|Established||14 May 1937|
|Head of Department||Professor Ann Copestake|
William Gates Building, Cambridge,
The Department of Computer Science and Technology, formerly the Computer Laboratory, is the computer science department of the University of Cambridge. As of 2007[update] it employed 35 academic staff, 25 support staff, 35 affiliated research staff, and about 155 research students. The current Head of Department is Professor Ann Copestake.
The Department was founded as the Mathematical Laboratory under the leadership of John Lennard-Jones on 14 May 1937, though it did not get properly established until after World War II. The new laboratory was housed in the North Wing of the former Anatomy School, on the New Museums Site. Upon its foundation, it was intended "to provide a computing service for general use, and to be a centre for the development of computational techniques in the University". The Cambridge Diploma in Computer Science was the world's first postgraduate taught course in computing, starting in 1953.
In October 1946, work began under Maurice Wilkes on EDSAC (Electronic Delay Storage Automatic Calculator), which subsequently became the world's first fully operational and practical stored program computer when it ran its first program on 6 May 1949. It inspired the world's first business computer, LEO. It was replaced by EDSAC 2, the first microcoded and bitsliced computer, in 1958.
In 1961, David Hartley developed Autocode, one of the first high-level programming languages, for EDSAC 2. Also in that year, proposals for Titan, based on the Ferranti Atlas machine, were developed. Titan became fully operational in 1964 and EDSAC 2 was retired the following year. In 1967, a full ('24/7') multi-user time-shared service for up to 64 users was inaugurated on Titan.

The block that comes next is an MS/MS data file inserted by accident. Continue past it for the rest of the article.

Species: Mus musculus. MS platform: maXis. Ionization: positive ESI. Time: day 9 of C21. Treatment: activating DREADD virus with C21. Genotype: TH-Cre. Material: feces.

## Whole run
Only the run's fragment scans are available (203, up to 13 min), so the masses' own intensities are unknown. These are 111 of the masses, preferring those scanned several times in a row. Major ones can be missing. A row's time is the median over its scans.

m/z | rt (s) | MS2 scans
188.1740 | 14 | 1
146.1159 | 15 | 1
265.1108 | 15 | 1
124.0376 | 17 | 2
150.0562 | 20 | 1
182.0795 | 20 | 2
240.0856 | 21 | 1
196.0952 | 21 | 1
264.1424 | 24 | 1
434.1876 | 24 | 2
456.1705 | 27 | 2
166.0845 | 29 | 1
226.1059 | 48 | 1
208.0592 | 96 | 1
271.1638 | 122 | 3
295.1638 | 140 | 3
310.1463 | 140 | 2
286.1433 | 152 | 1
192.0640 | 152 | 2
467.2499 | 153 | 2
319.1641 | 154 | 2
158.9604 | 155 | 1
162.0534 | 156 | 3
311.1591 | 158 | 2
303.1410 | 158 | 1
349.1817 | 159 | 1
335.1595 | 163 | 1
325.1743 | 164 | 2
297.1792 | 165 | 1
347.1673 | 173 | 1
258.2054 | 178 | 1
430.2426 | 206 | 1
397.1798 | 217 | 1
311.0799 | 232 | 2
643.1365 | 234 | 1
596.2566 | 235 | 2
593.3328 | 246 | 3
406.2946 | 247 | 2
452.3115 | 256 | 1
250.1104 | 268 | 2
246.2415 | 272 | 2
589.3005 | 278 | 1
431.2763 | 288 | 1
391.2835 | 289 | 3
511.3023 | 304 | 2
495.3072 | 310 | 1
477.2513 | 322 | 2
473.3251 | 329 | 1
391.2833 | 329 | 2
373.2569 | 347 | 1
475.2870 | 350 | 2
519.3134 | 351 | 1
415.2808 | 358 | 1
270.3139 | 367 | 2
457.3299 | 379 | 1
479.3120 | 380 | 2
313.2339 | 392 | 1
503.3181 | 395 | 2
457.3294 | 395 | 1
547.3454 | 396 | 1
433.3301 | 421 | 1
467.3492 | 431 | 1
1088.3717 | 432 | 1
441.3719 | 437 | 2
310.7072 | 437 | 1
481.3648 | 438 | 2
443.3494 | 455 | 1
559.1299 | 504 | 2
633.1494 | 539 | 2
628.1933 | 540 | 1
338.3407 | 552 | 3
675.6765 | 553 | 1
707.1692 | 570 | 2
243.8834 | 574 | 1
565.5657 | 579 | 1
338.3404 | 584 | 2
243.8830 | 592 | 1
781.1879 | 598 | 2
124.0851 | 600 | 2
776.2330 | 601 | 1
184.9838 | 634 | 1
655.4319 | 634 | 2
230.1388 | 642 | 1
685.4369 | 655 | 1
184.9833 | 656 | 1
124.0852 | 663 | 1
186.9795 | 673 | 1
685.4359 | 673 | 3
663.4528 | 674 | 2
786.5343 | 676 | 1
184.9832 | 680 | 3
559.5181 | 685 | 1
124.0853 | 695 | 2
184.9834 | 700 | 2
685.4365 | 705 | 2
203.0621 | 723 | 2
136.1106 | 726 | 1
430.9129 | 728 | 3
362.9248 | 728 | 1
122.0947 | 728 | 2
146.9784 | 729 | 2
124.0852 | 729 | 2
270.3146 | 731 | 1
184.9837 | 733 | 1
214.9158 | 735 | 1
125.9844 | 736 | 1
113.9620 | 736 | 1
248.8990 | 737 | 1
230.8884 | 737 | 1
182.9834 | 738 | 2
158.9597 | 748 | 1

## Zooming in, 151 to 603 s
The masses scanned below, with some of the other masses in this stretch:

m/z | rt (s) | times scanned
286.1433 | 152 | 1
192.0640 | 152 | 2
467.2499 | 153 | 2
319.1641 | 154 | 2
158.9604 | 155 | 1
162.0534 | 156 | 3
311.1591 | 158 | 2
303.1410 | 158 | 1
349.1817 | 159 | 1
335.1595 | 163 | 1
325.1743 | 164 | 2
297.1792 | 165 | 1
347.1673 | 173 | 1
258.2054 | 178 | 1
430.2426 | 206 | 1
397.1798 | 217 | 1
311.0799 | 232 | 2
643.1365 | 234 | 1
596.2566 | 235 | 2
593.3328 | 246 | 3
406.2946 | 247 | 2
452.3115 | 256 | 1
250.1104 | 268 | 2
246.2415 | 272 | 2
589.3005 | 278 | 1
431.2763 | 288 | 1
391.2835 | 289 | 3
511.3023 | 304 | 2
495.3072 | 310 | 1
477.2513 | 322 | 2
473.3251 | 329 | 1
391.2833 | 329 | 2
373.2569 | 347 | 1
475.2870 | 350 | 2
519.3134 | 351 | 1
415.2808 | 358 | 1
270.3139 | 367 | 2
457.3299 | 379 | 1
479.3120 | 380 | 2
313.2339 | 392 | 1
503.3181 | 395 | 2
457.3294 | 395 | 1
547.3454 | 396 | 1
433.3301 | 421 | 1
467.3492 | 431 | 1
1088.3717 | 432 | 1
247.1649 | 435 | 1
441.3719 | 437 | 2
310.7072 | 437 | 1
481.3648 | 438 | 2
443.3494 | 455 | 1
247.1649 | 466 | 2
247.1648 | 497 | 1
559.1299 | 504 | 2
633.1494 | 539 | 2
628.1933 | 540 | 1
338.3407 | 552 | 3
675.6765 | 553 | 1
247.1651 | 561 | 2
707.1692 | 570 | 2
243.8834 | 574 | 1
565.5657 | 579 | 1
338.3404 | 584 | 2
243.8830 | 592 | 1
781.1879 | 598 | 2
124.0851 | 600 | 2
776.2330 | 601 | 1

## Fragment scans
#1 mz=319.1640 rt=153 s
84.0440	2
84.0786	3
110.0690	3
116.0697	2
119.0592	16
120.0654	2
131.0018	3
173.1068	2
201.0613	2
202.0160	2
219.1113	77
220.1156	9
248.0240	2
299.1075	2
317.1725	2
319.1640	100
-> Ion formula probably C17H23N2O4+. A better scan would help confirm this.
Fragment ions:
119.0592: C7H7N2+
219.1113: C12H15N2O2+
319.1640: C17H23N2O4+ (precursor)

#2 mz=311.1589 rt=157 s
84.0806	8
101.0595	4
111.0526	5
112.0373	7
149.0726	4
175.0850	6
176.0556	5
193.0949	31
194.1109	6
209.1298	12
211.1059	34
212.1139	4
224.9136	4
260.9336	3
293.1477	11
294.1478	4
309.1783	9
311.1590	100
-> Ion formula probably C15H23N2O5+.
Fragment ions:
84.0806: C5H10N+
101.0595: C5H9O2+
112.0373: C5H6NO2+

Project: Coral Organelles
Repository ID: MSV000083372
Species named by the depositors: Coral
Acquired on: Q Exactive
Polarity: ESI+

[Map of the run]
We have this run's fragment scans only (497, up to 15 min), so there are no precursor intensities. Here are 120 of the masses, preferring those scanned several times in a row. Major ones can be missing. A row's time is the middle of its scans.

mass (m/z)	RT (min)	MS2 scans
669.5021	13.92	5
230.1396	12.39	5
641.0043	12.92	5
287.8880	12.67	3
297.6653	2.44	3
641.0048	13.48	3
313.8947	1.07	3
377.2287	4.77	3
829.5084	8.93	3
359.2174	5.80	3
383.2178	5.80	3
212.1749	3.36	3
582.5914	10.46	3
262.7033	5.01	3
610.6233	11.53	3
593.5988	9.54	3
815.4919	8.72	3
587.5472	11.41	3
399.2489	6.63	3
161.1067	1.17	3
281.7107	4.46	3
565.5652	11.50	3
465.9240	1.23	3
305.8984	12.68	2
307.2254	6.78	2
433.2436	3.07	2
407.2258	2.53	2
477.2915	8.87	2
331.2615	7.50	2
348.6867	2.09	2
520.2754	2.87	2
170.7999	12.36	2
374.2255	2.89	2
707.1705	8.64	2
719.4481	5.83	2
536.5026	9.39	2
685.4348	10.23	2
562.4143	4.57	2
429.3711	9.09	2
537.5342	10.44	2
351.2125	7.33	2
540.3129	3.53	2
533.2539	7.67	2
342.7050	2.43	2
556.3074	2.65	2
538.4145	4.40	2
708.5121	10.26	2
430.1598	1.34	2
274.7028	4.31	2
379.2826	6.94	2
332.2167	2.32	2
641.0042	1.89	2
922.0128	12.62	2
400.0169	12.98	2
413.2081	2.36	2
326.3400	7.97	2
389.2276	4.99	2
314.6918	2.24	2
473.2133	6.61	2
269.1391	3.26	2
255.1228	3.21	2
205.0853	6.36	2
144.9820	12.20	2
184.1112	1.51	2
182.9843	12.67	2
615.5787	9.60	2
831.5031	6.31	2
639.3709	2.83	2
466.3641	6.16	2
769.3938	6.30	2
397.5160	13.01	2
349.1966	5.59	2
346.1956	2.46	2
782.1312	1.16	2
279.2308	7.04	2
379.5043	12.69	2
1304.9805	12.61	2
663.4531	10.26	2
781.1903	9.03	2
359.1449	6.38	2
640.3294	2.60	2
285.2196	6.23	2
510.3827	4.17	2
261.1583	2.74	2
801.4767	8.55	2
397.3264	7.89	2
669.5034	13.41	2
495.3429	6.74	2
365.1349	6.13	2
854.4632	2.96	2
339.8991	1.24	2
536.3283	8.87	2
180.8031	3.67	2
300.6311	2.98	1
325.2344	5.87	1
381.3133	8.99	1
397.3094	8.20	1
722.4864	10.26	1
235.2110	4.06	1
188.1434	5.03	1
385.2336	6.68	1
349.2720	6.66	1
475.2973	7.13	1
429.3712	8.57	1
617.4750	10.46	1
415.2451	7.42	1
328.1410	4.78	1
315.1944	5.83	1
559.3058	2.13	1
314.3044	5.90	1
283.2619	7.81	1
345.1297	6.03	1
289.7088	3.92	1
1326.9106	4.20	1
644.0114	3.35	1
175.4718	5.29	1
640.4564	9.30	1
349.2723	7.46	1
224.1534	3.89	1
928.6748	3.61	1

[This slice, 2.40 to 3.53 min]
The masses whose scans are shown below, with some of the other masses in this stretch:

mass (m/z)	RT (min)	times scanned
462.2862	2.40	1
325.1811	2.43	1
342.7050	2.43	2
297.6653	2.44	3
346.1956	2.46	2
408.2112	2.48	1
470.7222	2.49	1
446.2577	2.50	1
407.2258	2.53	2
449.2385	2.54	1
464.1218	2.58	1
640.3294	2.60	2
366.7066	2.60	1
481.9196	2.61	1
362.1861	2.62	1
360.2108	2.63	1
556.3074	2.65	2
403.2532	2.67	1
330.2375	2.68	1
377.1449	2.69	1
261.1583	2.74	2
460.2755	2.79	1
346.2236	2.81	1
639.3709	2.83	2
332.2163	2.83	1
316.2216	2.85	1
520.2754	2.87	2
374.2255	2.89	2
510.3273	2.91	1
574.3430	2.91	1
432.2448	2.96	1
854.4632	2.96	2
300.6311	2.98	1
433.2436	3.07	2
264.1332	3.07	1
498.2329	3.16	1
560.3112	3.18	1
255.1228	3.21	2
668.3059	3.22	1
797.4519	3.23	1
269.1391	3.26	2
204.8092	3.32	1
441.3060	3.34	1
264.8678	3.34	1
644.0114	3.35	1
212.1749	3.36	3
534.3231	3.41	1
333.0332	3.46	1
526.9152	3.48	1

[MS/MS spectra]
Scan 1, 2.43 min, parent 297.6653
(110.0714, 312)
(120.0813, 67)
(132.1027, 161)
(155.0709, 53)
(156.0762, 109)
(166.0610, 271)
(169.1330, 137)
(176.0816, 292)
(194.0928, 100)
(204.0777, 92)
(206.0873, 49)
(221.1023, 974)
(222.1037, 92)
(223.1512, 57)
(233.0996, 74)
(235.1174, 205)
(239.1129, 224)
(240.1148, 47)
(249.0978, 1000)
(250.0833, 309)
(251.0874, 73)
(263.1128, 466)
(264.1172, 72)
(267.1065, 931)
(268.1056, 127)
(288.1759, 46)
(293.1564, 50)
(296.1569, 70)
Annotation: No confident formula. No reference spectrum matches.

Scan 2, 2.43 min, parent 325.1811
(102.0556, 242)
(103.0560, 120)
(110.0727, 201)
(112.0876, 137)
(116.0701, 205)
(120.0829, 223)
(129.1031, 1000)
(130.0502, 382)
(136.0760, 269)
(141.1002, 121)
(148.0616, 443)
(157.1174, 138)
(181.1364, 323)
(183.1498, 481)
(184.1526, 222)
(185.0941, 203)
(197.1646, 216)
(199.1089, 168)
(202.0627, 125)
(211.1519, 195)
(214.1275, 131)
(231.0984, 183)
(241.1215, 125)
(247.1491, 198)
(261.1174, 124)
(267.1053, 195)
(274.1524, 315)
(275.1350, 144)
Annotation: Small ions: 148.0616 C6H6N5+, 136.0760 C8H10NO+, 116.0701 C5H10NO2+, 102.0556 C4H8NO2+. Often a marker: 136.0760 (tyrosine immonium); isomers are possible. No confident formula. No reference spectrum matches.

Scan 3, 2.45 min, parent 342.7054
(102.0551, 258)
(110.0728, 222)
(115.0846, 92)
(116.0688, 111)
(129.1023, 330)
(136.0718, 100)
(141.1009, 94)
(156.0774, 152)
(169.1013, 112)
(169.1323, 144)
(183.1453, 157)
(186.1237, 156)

In 1970, the Mathematical Laboratory was renamed the Computer Laboratory, with separate departments for Teaching and Research and the Computing Service, providing computing services to the university and its colleges. The two did not fully separate until 2001, when the Computer Laboratory moved out to the new William Gates building in West Cambridge, off Madingley Road, leaving behind an independent Computing Service.
In 2002, the Computer Laboratory launched the Cambridge Computer Lab Ring, a graduate society named after the Cambridge Ring network.
On 30 June 2017, the Cambridge University Reporter announced that the Computer Laboratory would change its name to the Department of Computer Science and Technology from 1 October 2017, to reflect the broadened scope of its purpose and activities.
The Department currently offers a 3-year undergraduate course and a 1-year masters course (with a large selection of specialised courses in various research areas). Recent research has focused on virtualisation, security, usability, formal verification, formal semantics of programming languages, computer architecture, natural language processing, mobile computing, wireless networking, biometric identification, robotics, routing, positioning systems and sustainability ("Computing for the future of the planet"). Members have been involved in the creation of many successful UK IT companies such as Acorn, ARM, nCipher and XenSource.
As of 2016[update], the lab employed 19 professors. Notable ones include:
Other notable staff include Sue Sentance, Robert Watson, Markus Kuhn.
Former staff include:
The lab has been led by:
Members have made impact in computers, Turing machines, microprogramming, subroutines, computer networks, mobile protocols, security, programming languages, kernels, OS, security, virtualisation, location badge systems, etc. Below is a list.
A number of companies have been founded by staff and graduates. Their names were featured in the new entrance in 2012. Some cited examples of successful companies are ARM, Autonomy, Aveva, CSR and Domino. One common factor they share is that key staff or founder members are "drenched in university training and research". The Cambridge Computer Lab Ring was praised for its "tireless work" by Andy Hopper in 2012, at its tenth anniversary dinner.